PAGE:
Pipelines Across Permafrost, 2020
From fires and floods to water wars, the effects of climate change displace and destroy lives and livelihoods. Deforestation and habitat fragmentation from extractive industries like mining, logging, and industrial farming aid in climate disasters. Because effects of climate change lead to much of the violence and suffering across the world, the fight against it is interconnected: justice and human rights are directly linked to healthy environments.

This series of photographs are emotive, hopeful, and urgent. They honor water, land, and forest protectors around the world who have fought for the rights of nature against increased industrialization. Many are Indigenous Peoples (or are in alliance) fighting to protect their nations and homelands against exploitation, many have struggled against extractive mining operations, logging corporations, and industrial agriculture to protect primary forests, conserve animal habitats, plant species, and water. In the words of Eduardo Galeano, "Let's save pessimism for better times." 50% of proceeds are donated to the Grassroots Global Justice Alliance.

The Gualcarque River: For Berta Caceres, Her Daughter, and Their Work Continuing the Protest Against the Agua Zarca Dam

 

The Lookout: For Jose Isidro Tendetza Antun, Shuar leader and Ecuadorean activist who fought against El Mirador, the gold and copper mine sited on southern Amazon rainforest lands belonging to the Shuar Peoples. Remediating El Cerrejon: For Jakeline Romero who works towards environmental justice and clean water in Columbia in an ongoing struggle against El Cerrejon, the largest open-pit mine for thousands of miles Primary Movements: For Gerardo Ortega, journalist, veterinarian, politician, environmental activist, and community organizer of the "Ten Million Signatures for the Banning of Mining in Palawan"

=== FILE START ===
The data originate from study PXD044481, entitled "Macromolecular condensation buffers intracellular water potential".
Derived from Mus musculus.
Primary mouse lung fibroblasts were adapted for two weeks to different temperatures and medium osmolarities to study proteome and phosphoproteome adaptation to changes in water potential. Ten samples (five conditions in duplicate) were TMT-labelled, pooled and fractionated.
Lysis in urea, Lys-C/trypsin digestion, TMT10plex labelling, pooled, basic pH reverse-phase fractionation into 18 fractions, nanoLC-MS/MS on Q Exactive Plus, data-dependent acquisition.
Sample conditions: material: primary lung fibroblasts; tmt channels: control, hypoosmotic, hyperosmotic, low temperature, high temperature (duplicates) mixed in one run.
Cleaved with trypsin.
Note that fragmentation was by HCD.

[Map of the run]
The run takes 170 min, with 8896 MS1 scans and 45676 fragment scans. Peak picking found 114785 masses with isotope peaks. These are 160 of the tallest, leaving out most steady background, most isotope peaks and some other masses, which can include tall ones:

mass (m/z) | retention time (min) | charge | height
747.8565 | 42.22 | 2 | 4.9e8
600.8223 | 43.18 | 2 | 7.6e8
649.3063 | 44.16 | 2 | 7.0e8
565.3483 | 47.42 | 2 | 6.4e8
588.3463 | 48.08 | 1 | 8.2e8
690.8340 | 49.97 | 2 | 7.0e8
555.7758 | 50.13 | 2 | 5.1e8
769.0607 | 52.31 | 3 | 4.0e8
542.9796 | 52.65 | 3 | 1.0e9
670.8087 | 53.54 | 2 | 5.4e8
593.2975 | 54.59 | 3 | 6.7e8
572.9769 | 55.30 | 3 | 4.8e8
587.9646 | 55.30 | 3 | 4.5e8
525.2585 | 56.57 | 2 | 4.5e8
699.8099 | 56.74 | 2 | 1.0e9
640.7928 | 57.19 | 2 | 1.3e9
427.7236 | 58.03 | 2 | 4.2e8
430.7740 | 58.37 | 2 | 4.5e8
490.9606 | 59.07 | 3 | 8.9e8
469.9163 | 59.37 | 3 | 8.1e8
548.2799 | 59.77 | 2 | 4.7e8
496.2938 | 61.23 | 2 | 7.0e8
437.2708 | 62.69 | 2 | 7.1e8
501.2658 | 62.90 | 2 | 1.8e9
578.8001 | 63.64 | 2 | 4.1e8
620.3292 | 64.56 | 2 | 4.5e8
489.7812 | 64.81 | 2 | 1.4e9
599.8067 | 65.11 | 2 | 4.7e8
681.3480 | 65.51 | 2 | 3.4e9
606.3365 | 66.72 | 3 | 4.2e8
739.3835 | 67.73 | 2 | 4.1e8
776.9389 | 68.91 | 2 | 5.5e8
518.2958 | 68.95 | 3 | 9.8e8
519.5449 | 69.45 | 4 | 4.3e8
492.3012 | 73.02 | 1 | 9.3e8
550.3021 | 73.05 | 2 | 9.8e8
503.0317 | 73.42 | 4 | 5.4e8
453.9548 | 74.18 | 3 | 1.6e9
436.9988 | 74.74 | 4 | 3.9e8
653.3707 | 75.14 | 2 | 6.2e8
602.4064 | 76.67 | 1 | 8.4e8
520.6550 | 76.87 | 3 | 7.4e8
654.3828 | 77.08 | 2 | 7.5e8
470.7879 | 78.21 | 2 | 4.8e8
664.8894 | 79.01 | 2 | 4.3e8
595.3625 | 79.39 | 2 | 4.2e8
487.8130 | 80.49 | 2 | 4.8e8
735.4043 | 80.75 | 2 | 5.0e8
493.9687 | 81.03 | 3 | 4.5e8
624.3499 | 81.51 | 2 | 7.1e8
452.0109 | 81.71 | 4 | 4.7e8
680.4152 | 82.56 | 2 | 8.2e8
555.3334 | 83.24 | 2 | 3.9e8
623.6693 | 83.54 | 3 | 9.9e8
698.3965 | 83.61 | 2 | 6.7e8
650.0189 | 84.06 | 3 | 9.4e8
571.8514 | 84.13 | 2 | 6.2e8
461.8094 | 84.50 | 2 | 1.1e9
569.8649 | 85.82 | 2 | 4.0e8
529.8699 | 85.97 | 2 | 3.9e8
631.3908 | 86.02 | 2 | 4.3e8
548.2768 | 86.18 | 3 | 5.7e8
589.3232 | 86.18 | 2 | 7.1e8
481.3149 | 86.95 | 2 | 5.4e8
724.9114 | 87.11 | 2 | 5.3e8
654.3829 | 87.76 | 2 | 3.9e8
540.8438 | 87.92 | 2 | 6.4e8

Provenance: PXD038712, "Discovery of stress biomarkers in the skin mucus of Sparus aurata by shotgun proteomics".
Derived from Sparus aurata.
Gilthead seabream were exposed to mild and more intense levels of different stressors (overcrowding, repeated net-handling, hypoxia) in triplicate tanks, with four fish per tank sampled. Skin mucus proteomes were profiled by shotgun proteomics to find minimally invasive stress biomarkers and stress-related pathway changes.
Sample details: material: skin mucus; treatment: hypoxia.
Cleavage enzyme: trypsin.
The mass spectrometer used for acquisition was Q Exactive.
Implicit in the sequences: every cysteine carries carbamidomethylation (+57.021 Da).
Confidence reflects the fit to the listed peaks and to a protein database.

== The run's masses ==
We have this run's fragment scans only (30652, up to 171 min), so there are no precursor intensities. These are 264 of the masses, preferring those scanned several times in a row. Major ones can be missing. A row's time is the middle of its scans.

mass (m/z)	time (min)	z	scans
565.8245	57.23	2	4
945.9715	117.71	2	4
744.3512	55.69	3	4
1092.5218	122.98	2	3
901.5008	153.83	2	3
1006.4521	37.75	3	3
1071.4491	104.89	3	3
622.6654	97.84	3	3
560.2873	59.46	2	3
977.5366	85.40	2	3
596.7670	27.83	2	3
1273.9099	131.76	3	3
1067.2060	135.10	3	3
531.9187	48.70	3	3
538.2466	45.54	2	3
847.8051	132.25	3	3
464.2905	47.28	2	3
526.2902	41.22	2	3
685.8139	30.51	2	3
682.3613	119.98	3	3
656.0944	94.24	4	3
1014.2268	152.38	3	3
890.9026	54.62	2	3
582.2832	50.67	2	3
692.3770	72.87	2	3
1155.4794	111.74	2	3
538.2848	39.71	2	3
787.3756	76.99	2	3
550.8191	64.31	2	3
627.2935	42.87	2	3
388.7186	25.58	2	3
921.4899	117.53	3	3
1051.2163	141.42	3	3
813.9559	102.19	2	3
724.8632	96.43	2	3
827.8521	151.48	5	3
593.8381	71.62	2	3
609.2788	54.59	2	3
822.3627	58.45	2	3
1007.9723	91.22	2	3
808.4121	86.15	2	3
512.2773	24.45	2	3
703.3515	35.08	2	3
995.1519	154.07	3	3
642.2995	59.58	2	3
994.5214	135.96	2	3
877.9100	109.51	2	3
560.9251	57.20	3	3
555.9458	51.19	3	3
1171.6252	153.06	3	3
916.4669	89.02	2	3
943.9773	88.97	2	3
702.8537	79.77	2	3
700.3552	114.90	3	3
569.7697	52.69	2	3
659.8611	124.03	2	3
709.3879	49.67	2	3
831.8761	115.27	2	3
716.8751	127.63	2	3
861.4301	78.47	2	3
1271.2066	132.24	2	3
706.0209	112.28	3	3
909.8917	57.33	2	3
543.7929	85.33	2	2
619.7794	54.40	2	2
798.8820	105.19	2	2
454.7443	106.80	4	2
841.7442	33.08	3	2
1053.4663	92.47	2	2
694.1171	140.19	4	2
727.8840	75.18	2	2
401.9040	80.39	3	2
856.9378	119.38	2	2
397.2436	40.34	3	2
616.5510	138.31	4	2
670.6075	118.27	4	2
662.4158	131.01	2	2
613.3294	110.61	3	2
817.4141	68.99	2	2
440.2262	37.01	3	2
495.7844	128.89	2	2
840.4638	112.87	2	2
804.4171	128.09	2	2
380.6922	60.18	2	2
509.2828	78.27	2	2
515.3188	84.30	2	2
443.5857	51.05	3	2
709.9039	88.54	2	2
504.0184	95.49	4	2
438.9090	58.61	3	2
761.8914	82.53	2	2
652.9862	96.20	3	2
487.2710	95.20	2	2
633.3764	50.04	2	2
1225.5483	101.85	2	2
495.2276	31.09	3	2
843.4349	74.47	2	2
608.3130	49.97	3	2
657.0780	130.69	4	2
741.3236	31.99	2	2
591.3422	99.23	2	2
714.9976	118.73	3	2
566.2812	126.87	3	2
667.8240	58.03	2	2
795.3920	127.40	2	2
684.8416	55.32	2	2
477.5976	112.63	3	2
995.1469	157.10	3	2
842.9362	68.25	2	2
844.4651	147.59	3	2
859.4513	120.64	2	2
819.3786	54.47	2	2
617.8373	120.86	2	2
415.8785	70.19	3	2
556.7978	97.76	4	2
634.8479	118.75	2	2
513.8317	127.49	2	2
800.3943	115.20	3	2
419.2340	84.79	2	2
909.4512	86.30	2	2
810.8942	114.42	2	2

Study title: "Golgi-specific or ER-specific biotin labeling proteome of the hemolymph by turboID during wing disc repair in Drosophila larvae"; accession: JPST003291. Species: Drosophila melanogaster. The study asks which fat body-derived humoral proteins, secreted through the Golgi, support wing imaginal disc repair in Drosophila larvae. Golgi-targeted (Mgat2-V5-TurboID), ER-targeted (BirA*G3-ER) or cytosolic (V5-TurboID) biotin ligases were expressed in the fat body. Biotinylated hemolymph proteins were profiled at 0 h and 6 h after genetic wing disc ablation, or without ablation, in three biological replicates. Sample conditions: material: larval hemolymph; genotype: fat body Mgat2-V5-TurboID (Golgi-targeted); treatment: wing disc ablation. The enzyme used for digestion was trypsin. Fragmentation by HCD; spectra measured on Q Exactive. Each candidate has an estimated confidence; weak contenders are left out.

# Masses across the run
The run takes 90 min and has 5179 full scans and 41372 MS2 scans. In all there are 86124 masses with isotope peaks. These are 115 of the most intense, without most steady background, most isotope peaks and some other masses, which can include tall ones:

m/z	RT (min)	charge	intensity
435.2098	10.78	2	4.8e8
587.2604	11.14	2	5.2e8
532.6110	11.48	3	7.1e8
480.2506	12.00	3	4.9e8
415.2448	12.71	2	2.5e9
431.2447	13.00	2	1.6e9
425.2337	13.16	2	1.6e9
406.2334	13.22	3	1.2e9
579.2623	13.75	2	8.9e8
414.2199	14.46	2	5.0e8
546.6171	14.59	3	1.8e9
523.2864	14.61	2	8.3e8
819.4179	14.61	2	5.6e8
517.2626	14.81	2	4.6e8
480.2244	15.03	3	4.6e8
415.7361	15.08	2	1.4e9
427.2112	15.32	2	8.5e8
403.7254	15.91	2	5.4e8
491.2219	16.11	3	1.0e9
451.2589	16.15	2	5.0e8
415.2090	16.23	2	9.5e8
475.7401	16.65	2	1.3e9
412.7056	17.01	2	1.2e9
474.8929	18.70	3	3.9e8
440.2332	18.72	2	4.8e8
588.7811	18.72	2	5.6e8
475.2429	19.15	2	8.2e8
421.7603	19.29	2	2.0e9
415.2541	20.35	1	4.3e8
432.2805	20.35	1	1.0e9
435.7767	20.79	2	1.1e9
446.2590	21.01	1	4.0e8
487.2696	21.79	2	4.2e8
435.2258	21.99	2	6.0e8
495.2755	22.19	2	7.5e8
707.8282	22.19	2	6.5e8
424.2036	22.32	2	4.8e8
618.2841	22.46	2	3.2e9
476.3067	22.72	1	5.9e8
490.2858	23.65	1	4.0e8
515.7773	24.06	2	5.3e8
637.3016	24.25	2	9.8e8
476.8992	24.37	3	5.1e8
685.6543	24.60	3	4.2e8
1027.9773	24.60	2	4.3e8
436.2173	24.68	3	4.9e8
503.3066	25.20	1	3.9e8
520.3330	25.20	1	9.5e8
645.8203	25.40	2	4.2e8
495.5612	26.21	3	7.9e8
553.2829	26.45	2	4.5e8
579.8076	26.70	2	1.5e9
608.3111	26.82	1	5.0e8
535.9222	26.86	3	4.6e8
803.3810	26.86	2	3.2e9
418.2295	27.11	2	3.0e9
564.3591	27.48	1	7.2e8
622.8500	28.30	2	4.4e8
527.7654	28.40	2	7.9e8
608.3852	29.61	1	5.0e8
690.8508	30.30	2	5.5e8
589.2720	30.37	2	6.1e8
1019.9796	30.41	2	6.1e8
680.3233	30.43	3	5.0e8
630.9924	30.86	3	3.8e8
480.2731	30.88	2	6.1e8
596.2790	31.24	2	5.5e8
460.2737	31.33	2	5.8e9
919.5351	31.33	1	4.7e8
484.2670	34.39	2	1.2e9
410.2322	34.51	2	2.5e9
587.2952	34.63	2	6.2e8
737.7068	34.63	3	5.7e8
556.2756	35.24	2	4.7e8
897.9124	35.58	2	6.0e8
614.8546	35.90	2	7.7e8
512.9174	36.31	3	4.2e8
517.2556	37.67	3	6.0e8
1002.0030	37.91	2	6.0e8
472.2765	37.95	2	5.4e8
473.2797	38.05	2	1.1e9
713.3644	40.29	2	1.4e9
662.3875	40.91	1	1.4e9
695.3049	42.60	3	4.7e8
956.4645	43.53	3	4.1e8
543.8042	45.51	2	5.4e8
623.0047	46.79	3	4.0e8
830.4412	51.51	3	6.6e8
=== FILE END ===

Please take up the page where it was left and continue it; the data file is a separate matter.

Pipelines Crossing Permafrost: For Neetsa’ii Gwich’in elder Sarah James and the fight against oil development in Alaska’s Arctic National Wildlife Refuge.


Assisted Plant Migration: For cultivators around the world who have realized that natural plant adaptation and migration cannot keep pace with climate changes, and have started efforts to assist plant migration. Refuge Rematriation: For the Gwich’in Peoples who have organized against drilling to defend the survival of countless species including Porcupine caribou, and to defend their ways of life in the Alaskan Arctic, Yukon and Northwest Territories in Canada. Drawing Sand: Bringing with it costal erosion, droughts, flooding, and the erasure of farming livelihoods as well as an increase in the intensity of storms, sand extraction is one of the most environmentally destructive forms of mining.

Crane Peregrinations Border Bears Ears: For defenders of water and forests in Utah: Bears Ears Inter-Tribal Coalition and Earth Justice.  


Retreat and Advance: For the work of Guardians of the Forest, a group of 120 indigenous Guajajara Guardians who fight illegal logging in the Arariboia Nation to protect flora, fauna, a land base, and to stave off atmospheric carbon.

Reforesters: For the Green Belt Movement, started by Nobel Peace Prize winner Wangari Maathai. Maathai received the Nobel for her important work leading an effort to plant 30 million trees in Africa. Water Defenders: For the coalition of people worldwide who continue to stand in solidarity with Ladonna Brave Bull Allard, the Sioux Nation, and all of the water protectors at Standing Rock and lands of the Great Sioux Nation
Ice Flow: For the protection of the seabed from deep-sea mining due to the traditional ecological stewardship of the Ngati Ruanui Iwi partnering with Kiwis Against Seabed Mining (Kasm). It has prevented the extraction of offshore marine minerals, helping to slow the degradation that leads to climate change.  Watercourse: For Michigan neighbors who fight for clean water, and who protect one of the largest bodies of fresh water in the world from industry, including the 270 billion-dollar water bottling industry.